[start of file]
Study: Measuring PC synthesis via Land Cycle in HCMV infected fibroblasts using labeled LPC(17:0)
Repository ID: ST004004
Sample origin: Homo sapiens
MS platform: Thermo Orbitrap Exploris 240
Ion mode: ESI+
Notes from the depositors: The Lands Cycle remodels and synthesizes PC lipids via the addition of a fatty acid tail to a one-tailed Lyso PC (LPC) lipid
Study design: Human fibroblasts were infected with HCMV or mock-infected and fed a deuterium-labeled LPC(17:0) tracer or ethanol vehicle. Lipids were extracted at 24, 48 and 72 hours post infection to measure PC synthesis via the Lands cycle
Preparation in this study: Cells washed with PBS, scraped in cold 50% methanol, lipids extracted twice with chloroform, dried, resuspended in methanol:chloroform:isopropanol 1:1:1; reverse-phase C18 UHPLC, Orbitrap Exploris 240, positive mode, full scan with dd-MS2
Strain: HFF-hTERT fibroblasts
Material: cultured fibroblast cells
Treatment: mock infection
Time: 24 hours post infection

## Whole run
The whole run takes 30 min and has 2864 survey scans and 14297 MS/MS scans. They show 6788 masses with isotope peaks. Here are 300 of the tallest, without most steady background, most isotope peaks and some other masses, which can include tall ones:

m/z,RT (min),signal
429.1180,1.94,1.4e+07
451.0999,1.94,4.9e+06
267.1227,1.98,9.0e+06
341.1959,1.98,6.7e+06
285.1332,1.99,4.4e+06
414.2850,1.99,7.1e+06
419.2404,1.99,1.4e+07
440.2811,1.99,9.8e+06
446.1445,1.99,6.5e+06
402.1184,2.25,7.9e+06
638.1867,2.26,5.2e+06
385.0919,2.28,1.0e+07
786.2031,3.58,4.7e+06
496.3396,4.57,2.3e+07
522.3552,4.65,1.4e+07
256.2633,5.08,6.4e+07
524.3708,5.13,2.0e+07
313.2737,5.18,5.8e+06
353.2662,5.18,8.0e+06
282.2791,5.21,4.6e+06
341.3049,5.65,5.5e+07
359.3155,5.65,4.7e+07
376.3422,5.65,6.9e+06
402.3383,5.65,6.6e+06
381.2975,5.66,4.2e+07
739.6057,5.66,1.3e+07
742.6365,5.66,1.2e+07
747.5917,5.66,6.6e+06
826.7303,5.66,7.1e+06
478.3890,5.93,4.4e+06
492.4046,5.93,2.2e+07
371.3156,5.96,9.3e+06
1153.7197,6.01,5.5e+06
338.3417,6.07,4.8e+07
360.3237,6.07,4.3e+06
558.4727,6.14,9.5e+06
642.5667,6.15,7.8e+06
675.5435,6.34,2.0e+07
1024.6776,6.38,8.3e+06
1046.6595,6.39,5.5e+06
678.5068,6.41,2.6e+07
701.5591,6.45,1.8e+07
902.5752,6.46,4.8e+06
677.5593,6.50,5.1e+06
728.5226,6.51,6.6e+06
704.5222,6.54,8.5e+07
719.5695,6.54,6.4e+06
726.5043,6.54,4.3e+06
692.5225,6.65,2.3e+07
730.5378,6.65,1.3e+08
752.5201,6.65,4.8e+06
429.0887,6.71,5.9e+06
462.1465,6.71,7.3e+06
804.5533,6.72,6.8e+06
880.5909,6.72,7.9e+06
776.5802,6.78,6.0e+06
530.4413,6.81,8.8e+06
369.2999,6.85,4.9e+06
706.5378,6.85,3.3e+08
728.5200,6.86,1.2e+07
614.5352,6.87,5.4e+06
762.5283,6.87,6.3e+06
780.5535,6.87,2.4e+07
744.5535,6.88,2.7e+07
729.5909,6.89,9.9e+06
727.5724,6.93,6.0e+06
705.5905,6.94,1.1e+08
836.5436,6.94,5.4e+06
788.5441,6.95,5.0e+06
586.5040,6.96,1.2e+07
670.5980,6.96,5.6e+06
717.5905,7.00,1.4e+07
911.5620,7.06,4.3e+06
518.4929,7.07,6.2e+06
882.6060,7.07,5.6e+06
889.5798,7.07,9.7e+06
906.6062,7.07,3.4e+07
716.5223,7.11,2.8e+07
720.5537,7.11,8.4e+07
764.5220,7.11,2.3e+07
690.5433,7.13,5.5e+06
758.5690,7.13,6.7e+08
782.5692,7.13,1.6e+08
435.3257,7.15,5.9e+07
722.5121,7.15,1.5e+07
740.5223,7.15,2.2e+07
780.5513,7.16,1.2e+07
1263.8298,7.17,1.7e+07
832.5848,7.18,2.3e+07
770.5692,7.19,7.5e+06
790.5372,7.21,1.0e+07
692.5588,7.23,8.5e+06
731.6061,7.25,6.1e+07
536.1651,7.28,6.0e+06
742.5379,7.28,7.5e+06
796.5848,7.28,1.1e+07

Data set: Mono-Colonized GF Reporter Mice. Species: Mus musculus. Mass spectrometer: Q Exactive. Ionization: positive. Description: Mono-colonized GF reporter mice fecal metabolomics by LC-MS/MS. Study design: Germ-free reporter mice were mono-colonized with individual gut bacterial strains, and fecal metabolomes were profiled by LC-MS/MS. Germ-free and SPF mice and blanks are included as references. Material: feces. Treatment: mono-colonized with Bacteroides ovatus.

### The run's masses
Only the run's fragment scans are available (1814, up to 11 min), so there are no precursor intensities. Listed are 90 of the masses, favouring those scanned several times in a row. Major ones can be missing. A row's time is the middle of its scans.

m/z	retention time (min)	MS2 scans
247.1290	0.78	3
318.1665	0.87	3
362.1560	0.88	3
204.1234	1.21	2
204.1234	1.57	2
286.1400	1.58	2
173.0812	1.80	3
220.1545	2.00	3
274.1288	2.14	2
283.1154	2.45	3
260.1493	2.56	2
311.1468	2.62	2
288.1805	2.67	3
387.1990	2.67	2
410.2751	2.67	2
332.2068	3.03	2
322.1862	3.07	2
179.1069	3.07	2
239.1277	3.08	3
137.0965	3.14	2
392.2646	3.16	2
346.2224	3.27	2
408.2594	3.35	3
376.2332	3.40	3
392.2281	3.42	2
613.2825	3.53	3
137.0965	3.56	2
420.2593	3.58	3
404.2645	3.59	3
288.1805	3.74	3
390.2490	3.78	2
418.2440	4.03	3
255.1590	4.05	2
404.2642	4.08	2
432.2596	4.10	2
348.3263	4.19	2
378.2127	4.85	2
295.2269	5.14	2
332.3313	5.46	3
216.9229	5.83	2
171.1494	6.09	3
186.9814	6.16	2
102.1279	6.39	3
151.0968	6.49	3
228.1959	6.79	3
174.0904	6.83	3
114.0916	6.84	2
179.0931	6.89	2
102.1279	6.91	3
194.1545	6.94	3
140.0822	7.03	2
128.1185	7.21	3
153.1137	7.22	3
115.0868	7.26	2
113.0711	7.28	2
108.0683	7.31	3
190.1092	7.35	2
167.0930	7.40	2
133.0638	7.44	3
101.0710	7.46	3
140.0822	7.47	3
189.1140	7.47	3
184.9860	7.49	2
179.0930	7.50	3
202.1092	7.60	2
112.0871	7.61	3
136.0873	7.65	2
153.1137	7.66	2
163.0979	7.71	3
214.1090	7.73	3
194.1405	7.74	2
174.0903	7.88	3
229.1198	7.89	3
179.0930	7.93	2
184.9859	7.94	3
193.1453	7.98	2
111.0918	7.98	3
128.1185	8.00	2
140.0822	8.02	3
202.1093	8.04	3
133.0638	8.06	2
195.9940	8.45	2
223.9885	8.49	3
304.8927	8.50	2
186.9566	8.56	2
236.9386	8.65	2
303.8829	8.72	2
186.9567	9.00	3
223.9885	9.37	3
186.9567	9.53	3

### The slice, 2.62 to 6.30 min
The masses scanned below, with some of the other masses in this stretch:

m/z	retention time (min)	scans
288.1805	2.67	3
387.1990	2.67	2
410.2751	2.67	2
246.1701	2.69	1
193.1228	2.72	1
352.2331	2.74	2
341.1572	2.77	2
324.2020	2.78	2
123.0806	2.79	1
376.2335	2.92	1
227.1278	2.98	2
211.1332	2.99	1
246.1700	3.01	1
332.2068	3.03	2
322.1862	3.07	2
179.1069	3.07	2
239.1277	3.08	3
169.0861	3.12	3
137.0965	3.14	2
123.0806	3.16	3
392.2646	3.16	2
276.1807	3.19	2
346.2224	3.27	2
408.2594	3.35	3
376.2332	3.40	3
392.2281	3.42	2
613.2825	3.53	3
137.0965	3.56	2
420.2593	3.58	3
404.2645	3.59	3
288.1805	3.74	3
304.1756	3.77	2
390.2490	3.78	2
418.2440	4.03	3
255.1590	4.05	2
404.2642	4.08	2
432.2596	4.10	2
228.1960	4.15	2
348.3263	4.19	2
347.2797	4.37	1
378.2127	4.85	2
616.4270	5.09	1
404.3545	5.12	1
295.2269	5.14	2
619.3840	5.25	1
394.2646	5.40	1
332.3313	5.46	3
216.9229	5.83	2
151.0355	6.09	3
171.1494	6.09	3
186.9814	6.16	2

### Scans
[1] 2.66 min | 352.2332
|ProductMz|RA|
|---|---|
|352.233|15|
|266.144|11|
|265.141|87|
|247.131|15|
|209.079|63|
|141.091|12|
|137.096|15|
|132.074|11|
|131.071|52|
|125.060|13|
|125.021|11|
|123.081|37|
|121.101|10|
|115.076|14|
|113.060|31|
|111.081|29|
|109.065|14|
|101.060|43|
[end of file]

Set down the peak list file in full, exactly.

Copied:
Study: Measuring PC synthesis via Land Cycle in HCMV infected fibroblasts using labeled LPC(17:0)
Repository ID: ST004004
Sample origin: Homo sapiens
MS platform: Thermo Orbitrap Exploris 240
Ion mode: ESI+
Notes from the depositors: The Lands Cycle remodels and synthesizes PC lipids via the addition of a fatty acid tail to a one-tailed Lyso PC (LPC) lipid
Study design: Human fibroblasts were infected with HCMV or mock-infected and fed a deuterium-labeled LPC(17:0) tracer or ethanol vehicle. Lipids were extracted at 24, 48 and 72 hours post infection to measure PC synthesis via the Lands cycle
Preparation in this study: Cells washed with PBS, scraped in cold 50% methanol, lipids extracted twice with chloroform, dried, resuspended in methanol:chloroform:isopropanol 1:1:1; reverse-phase C18 UHPLC, Orbitrap Exploris 240, positive mode, full scan with dd-MS2
Strain: HFF-hTERT fibroblasts
Material: cultured fibroblast cells
Treatment: mock infection
Time: 24 hours post infection

## Whole run
The whole run takes 30 min and has 2864 survey scans and 14297 MS/MS scans. They show 6788 masses with isotope peaks. Here are 300 of the tallest, without most steady background, most isotope peaks and some other masses, which can include tall ones:

m/z,RT (min),signal
429.1180,1.94,1.4e+07
451.0999,1.94,4.9e+06
267.1227,1.98,9.0e+06
341.1959,1.98,6.7e+06
285.1332,1.99,4.4e+06
414.2850,1.99,7.1e+06
419.2404,1.99,1.4e+07
440.2811,1.99,9.8e+06
446.1445,1.99,6.5e+06
402.1184,2.25,7.9e+06
638.1867,2.26,5.2e+06
385.0919,2.28,1.0e+07
786.2031,3.58,4.7e+06
496.3396,4.57,2.3e+07
522.3552,4.65,1.4e+07
256.2633,5.08,6.4e+07
524.3708,5.13,2.0e+07
313.2737,5.18,5.8e+06
353.2662,5.18,8.0e+06
282.2791,5.21,4.6e+06
341.3049,5.65,5.5e+07
359.3155,5.65,4.7e+07
376.3422,5.65,6.9e+06
402.3383,5.65,6.6e+06
381.2975,5.66,4.2e+07
739.6057,5.66,1.3e+07
742.6365,5.66,1.2e+07
747.5917,5.66,6.6e+06
826.7303,5.66,7.1e+06
478.3890,5.93,4.4e+06
492.4046,5.93,2.2e+07
371.3156,5.96,9.3e+06
1153.7197,6.01,5.5e+06
338.3417,6.07,4.8e+07
360.3237,6.07,4.3e+06
558.4727,6.14,9.5e+06
642.5667,6.15,7.8e+06
675.5435,6.34,2.0e+07
1024.6776,6.38,8.3e+06
1046.6595,6.39,5.5e+06
678.5068,6.41,2.6e+07
701.5591,6.45,1.8e+07
902.5752,6.46,4.8e+06
677.5593,6.50,5.1e+06
728.5226,6.51,6.6e+06
704.5222,6.54,8.5e+07
719.5695,6.54,6.4e+06
726.5043,6.54,4.3e+06
692.5225,6.65,2.3e+07
730.5378,6.65,1.3e+08
752.5201,6.65,4.8e+06
429.0887,6.71,5.9e+06
462.1465,6.71,7.3e+06
804.5533,6.72,6.8e+06
880.5909,6.72,7.9e+06
776.5802,6.78,6.0e+06
530.4413,6.81,8.8e+06
369.2999,6.85,4.9e+06
706.5378,6.85,3.3e+08
728.5200,6.86,1.2e+07
614.5352,6.87,5.4e+06
762.5283,6.87,6.3e+06
780.5535,6.87,2.4e+07
744.5535,6.88,2.7e+07
729.5909,6.89,9.9e+06
727.5724,6.93,6.0e+06
705.5905,6.94,1.1e+08
836.5436,6.94,5.4e+06
788.5441,6.95,5.0e+06
586.5040,6.96,1.2e+07
670.5980,6.96,5.6e+06
717.5905,7.00,1.4e+07
911.5620,7.06,4.3e+06
518.4929,7.07,6.2e+06
882.6060,7.07,5.6e+06
889.5798,7.07,9.7e+06
906.6062,7.07,3.4e+07
716.5223,7.11,2.8e+07
720.5537,7.11,8.4e+07
764.5220,7.11,2.3e+07
690.5433,7.13,5.5e+06
758.5690,7.13,6.7e+08
782.5692,7.13,1.6e+08
435.3257,7.15,5.9e+07
722.5121,7.15,1.5e+07
740.5223,7.15,2.2e+07
780.5513,7.16,1.2e+07
1263.8298,7.17,1.7e+07
832.5848,7.18,2.3e+07
770.5692,7.19,7.5e+06
790.5372,7.21,1.0e+07
692.5588,7.23,8.5e+06
731.6061,7.25,6.1e+07
536.1651,7.28,6.0e+06
742.5379,7.28,7.5e+06
796.5848,7.28,1.1e+07

Data set: Mono-Colonized GF Reporter Mice. Species: Mus musculus. Mass spectrometer: Q Exactive. Ionization: positive. Description: Mono-colonized GF reporter mice fecal metabolomics by LC-MS/MS. Study design: Germ-free reporter mice were mono-colonized with individual gut bacterial strains, and fecal metabolomes were profiled by LC-MS/MS. Germ-free and SPF mice and blanks are included as references. Material: feces. Treatment: mono-colonized with Bacteroides ovatus.

### The run's masses
Only the run's fragment scans are available (1814, up to 11 min), so there are no precursor intensities. Listed are 90 of the masses, favouring those scanned several times in a row. Major ones can be missing. A row's time is the middle of its scans.

m/z	retention time (min)	MS2 scans
247.1290	0.78	3
318.1665	0.87	3
362.1560	0.88	3
204.1234	1.21	2
204.1234	1.57	2
286.1400	1.58	2
173.0812	1.80	3
220.1545	2.00	3
274.1288	2.14	2
283.1154	2.45	3
260.1493	2.56	2
311.1468	2.62	2
288.1805	2.67	3
387.1990	2.67	2
410.2751	2.67	2
332.2068	3.03	2
322.1862	3.07	2
179.1069	3.07	2
239.1277	3.08	3
137.0965	3.14	2
392.2646	3.16	2
346.2224	3.27	2
408.2594	3.35	3
376.2332	3.40	3
392.2281	3.42	2
613.2825	3.53	3
137.0965	3.56	2
420.2593	3.58	3
404.2645	3.59	3
288.1805	3.74	3
390.2490	3.78	2
418.2440	4.03	3
255.1590	4.05	2
404.2642	4.08	2
432.2596	4.10	2
348.3263	4.19	2
378.2127	4.85	2
295.2269	5.14	2
332.3313	5.46	3
216.9229	5.83	2
171.1494	6.09	3
186.9814	6.16	2
102.1279	6.39	3
151.0968	6.49	3
228.1959	6.79	3
174.0904	6.83	3
114.0916	6.84	2
179.0931	6.89	2
102.1279	6.91	3
194.1545	6.94	3
140.0822	7.03	2
128.1185	7.21	3
153.1137	7.22	3
115.0868	7.26	2
113.0711	7.28	2
108.0683	7.31	3
190.1092	7.35	2
167.0930	7.40	2
133.0638	7.44	3
101.0710	7.46	3
140.0822	7.47	3
189.1140	7.47	3
184.9860	7.49	2
179.0930	7.50	3
202.1092	7.60	2
112.0871	7.61	3
136.0873	7.65	2
153.1137	7.66	2
163.0979	7.71	3
214.1090	7.73	3
194.1405	7.74	2
174.0903	7.88	3
229.1198	7.89	3
179.0930	7.93	2
184.9859	7.94	3
193.1453	7.98	2
111.0918	7.98	3
128.1185	8.00	2
140.0822	8.02	3
202.1093	8.04	3
133.0638	8.06	2
195.9940	8.45	2
223.9885	8.49	3
304.8927	8.50	2
186.9566	8.56	2
236.9386	8.65	2
303.8829	8.72	2
186.9567	9.00	3
223.9885	9.37	3
186.9567	9.53	3

### The slice, 2.62 to 6.30 min
The masses scanned below, with some of the other masses in this stretch:

m/z	retention time (min)	scans
288.1805	2.67	3
387.1990	2.67	2
410.2751	2.67	2
246.1701	2.69	1
193.1228	2.72	1
352.2331	2.74	2
341.1572	2.77	2
324.2020	2.78	2
123.0806	2.79	1
376.2335	2.92	1
227.1278	2.98	2
211.1332	2.99	1
246.1700	3.01	1
332.2068	3.03	2
322.1862	3.07	2
179.1069	3.07	2
239.1277	3.08	3
169.0861	3.12	3
137.0965	3.14	2
123.0806	3.16	3
392.2646	3.16	2
276.1807	3.19	2
346.2224	3.27	2
408.2594	3.35	3
376.2332	3.40	3
392.2281	3.42	2
613.2825	3.53	3
137.0965	3.56	2
420.2593	3.58	3
404.2645	3.59	3
288.1805	3.74	3
304.1756	3.77	2
390.2490	3.78	2
418.2440	4.03	3
255.1590	4.05	2
404.2642	4.08	2
432.2596	4.10	2
228.1960	4.15	2
348.3263	4.19	2
347.2797	4.37	1
378.2127	4.85	2
616.4270	5.09	1
404.3545	5.12	1
295.2269	5.14	2
619.3840	5.25	1
394.2646	5.40	1
332.3313	5.46	3
216.9229	5.83	2
151.0355	6.09	3
171.1494	6.09	3
186.9814	6.16	2

### Scans
[1] 2.66 min | 352.2332
|ProductMz|RA|
|---|---|
|352.233|15|
|266.144|11|
|265.141|87|
|247.131|15|
|209.079|63|
|141.091|12|
|137.096|15|
|132.074|11|
|131.071|52|
|125.060|13|
|125.021|11|
|123.081|37|
|121.101|10|
|115.076|14|
|113.060|31|
|111.081|29|
|109.065|14|
|101.060|43|